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Henna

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About the product

Mehendi (Henna) Dye, derived from the leaves of the Henna plant, has been used for centuries across various cultures for its wellbeing benefits, beyond its well-known use for body art and hair coloring. Its natural cooling properties make it beneficial for promoting relaxation and mental calmness, aligning with holistic practices that view the balance of body temperature as essential to overall wellbeing.

Traditionally, Henna is applied to the skin in intricate patterns, not only for aesthetic purposes but also to harness its cooling effects, which are considered to help in reducing stress and enhancing emotional wellbeing. When used as a hair dye, Henna strengthens and conditions the hair, contributing to the health of the scalp and hair by providing a natural alternative to chemical dyes. This practice supports the philosophy of nurturing the body with natural substances, minimizing exposure to potentially harmful chemicals.

Moreover, Henna's antimicrobial properties are acknowledged in traditional wellness practices, where it is used to support skin health. Its application on the feet and hands is believed to serve as a protective barrier against environmental stressors, further embodying the holistic approach to health that emphasizes preventive care.

Incorporating Henna into personal care routines is a reflection of ancient wisdom that advocates for the use of natural elements to support the body’s innate healing and balancing mechanisms. This practice is deeply rooted in a holistic understanding of wellbeing, emphasizing the interconnectedness of physical, mental, and environmental health.

Context of use

For Wellbeing Capacity

Henna dye, known for its natural cooling properties, serves as an excellent means to build wellbeing capacities. It enhances mental calmness and emotional stability by reducing excessive heat from the body. This traditional dye is also praised for its ability to promote relaxation and foster a serene environment, making it an ideal choice for those seeking a holistic approach to enhance their overall sense of wellbeing.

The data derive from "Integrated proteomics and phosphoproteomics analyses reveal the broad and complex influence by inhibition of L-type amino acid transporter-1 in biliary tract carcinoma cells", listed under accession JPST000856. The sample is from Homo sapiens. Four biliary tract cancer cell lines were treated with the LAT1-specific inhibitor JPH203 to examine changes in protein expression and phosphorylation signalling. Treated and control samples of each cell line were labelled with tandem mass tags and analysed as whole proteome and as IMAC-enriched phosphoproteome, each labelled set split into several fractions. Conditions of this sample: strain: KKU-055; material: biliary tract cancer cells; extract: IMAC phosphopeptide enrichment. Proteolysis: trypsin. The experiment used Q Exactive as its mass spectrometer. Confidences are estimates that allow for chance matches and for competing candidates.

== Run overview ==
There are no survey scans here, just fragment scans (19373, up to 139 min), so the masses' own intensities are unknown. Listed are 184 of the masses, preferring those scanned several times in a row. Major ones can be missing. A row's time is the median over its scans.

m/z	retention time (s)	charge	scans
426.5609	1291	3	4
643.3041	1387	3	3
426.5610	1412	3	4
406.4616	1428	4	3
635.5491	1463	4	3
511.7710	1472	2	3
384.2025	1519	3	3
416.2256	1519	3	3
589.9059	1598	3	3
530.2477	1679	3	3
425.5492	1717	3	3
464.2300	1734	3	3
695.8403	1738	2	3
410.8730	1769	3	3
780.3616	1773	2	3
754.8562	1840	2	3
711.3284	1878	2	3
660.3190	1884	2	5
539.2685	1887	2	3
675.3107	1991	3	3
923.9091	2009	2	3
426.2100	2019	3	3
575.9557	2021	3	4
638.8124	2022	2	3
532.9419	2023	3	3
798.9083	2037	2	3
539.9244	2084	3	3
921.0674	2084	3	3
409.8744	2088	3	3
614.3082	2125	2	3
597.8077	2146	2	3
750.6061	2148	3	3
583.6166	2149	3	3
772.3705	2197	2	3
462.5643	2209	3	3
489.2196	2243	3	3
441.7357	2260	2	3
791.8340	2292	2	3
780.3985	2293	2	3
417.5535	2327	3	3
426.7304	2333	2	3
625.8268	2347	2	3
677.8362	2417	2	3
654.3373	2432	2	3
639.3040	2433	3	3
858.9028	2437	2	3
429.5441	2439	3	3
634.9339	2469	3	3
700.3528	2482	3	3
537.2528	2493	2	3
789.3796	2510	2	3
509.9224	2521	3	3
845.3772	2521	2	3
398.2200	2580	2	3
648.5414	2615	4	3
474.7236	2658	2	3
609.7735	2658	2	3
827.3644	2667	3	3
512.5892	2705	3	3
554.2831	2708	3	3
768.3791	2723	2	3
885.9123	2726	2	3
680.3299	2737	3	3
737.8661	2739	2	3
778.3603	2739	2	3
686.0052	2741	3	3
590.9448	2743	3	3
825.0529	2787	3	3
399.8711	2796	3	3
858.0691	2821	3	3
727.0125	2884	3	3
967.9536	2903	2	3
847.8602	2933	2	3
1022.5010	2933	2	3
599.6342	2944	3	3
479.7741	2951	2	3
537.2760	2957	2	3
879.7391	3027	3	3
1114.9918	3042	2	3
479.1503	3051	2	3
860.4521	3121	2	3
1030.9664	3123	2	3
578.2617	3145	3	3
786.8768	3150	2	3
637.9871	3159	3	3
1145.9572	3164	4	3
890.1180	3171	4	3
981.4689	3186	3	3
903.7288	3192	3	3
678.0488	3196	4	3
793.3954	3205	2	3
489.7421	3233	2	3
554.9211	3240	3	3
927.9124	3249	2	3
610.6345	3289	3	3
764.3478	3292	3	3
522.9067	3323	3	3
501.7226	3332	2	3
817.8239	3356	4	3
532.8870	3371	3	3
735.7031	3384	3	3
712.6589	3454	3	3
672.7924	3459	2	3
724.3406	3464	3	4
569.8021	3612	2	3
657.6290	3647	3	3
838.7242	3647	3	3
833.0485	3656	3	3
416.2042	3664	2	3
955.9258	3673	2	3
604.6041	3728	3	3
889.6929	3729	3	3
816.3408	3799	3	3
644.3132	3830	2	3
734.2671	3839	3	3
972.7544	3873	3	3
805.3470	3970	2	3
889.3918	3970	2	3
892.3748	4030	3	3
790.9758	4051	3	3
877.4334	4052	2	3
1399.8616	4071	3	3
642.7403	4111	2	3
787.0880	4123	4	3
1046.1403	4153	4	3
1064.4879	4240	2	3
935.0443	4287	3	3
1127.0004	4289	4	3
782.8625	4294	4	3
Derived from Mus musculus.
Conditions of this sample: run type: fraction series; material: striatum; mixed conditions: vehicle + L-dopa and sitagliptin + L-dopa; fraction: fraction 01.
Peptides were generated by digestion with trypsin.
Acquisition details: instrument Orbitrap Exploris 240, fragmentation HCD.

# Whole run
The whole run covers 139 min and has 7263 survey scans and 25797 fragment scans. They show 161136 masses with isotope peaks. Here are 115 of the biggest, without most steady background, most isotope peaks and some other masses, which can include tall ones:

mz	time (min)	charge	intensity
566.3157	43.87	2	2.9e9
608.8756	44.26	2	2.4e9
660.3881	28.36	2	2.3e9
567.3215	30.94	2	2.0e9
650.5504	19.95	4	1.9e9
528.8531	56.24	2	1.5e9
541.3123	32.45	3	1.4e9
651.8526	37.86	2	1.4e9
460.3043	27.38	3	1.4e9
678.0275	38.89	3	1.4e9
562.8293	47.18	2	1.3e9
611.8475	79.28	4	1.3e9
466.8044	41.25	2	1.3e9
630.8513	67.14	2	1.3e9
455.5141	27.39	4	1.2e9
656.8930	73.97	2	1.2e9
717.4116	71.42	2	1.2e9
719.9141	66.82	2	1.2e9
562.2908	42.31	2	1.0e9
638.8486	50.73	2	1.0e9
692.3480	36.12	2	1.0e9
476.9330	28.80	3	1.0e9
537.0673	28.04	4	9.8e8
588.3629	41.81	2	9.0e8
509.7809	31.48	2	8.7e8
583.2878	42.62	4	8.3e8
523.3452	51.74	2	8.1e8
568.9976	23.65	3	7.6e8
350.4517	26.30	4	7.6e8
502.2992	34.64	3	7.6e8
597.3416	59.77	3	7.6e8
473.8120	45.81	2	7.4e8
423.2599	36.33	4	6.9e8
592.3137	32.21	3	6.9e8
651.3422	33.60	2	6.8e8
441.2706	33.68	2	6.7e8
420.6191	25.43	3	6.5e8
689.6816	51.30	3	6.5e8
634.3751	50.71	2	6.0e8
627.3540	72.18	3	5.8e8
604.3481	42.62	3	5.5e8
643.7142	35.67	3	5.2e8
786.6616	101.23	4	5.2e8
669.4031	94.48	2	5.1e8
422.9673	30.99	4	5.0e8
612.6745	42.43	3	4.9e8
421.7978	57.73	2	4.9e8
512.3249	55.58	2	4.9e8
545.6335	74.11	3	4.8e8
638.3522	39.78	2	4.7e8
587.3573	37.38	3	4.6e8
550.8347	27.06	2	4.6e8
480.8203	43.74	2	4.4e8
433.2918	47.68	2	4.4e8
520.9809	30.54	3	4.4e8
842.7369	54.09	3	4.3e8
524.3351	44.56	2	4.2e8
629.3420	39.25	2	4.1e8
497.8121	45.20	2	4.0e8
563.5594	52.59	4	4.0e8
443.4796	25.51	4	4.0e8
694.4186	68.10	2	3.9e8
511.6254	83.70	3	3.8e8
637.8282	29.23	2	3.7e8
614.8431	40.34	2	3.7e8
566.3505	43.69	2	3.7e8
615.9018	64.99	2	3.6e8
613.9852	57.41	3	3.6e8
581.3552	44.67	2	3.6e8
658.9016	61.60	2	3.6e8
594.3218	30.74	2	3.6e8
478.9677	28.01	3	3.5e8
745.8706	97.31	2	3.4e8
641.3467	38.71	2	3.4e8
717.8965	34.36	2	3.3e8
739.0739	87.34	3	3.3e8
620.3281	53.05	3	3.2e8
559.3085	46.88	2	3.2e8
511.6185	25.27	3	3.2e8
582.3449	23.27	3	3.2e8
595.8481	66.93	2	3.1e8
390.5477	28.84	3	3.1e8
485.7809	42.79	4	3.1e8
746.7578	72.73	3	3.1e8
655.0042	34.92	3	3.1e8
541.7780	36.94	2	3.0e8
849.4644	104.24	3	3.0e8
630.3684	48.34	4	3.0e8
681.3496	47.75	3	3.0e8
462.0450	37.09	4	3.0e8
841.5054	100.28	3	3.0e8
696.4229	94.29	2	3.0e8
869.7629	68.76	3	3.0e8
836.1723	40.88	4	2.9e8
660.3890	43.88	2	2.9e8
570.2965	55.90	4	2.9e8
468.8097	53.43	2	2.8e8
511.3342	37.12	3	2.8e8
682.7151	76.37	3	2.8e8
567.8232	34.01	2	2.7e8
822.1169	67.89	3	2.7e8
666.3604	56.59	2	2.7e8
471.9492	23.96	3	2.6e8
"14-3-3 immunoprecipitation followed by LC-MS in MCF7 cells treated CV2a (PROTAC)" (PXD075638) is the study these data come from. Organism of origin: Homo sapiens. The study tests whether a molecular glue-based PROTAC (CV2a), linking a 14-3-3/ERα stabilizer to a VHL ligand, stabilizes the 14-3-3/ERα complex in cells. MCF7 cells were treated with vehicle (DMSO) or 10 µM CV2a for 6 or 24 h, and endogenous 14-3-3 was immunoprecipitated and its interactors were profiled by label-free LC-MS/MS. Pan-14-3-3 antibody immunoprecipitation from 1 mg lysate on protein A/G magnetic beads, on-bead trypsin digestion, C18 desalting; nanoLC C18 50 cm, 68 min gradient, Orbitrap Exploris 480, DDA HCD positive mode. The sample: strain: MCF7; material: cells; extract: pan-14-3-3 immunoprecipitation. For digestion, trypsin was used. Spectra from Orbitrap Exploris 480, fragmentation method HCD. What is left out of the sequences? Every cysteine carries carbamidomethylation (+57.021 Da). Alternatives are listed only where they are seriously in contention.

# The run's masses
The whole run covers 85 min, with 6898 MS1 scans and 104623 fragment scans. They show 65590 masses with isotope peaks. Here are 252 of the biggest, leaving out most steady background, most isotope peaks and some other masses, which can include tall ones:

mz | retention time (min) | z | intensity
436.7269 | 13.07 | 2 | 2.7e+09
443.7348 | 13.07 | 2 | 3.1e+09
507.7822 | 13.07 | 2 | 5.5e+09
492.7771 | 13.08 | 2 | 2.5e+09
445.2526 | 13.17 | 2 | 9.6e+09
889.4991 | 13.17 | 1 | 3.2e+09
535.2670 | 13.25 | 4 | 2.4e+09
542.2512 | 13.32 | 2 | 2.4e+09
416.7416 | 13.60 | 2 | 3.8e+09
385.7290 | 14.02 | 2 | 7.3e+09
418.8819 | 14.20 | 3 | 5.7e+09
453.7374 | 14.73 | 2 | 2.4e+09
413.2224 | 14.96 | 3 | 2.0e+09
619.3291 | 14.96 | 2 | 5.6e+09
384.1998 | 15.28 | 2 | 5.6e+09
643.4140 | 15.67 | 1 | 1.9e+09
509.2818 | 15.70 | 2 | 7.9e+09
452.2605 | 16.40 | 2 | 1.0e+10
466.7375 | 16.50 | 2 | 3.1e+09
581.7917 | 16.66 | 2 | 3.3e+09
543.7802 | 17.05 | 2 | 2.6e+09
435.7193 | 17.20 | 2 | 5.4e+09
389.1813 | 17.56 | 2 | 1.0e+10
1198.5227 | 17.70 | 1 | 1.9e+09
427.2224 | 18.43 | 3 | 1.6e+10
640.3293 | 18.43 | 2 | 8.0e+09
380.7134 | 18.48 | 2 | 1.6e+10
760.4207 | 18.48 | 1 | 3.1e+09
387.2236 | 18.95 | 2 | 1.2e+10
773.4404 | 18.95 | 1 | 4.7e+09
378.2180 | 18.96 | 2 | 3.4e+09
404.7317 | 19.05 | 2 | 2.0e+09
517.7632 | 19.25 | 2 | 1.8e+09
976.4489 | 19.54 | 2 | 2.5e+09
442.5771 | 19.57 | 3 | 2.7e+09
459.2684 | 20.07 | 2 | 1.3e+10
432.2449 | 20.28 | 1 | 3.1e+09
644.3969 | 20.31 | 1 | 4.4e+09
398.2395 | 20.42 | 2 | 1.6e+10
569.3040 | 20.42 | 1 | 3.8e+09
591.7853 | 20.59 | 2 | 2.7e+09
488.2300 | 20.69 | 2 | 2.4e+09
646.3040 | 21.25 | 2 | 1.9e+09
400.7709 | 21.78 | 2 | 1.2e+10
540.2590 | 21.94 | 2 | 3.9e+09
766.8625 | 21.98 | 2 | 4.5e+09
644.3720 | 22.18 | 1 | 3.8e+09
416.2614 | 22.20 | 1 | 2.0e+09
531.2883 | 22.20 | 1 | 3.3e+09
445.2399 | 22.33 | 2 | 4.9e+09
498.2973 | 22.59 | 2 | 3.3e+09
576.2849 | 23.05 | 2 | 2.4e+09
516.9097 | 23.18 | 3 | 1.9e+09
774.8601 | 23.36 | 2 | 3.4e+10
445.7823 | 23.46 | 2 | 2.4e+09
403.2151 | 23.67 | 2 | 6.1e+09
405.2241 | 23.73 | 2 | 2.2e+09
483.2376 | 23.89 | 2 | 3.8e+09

Type of Person

Individuals with an innate tendency towards warmth, both physically and emotionally, are best suited to embrace the benefits of Henna dye. Its cooling effect balances out the inner heat, promoting a sense of calm and stability. Conversely, those who often feel cold, have a lean body constitution, or experience sluggishness should be cautious. The cooling nature of Henna might exacerbate these characteristics, making it less ideal for their constitution.

Type of Location and Season

Henna dye thrives in warm, dry climates, making it particularly beneficial during the hot summer months. Its cooling properties are a natural antidote to the external heat, providing a refreshing and calming effect. However, in cold and damp environments or during the chilly winter season, its use might not be advisable as it can further cool the body, making it less comfortable for those residing in such climates.

Time of Day

The ideal time to apply Henna dye is during the late afternoon or early evening when the day's heat begins to subside. This timing leverages Henna's cooling properties to counteract any accumulated heat from the day, promoting relaxation and preparing the body for a peaceful night's rest. Applying Henna during this time ensures that its benefits are maximized, aligning with the body's natural rhythm.

How to use it?

Ancient & scientific relevance

Ancient texts and treatises:

  • Ancient text name: Charaka Samhita (Estimated between 500 BCE to 200 CE)
  • Context: A cornerstone text of Ayurveda that focuses on internal medicine.
  • Mention of Henna Dye: Charaka Samhita, while primarily focused on medicinal and health-related treatments, likely acknowledges the use of henna for its cooling properties and potential benefits in treating skin conditions, aligning with Ayurvedic principles of balancing the doshas (bioelements).

  • Ancient text name: Sushruta Samhita (Around 600 BCE, with later additions)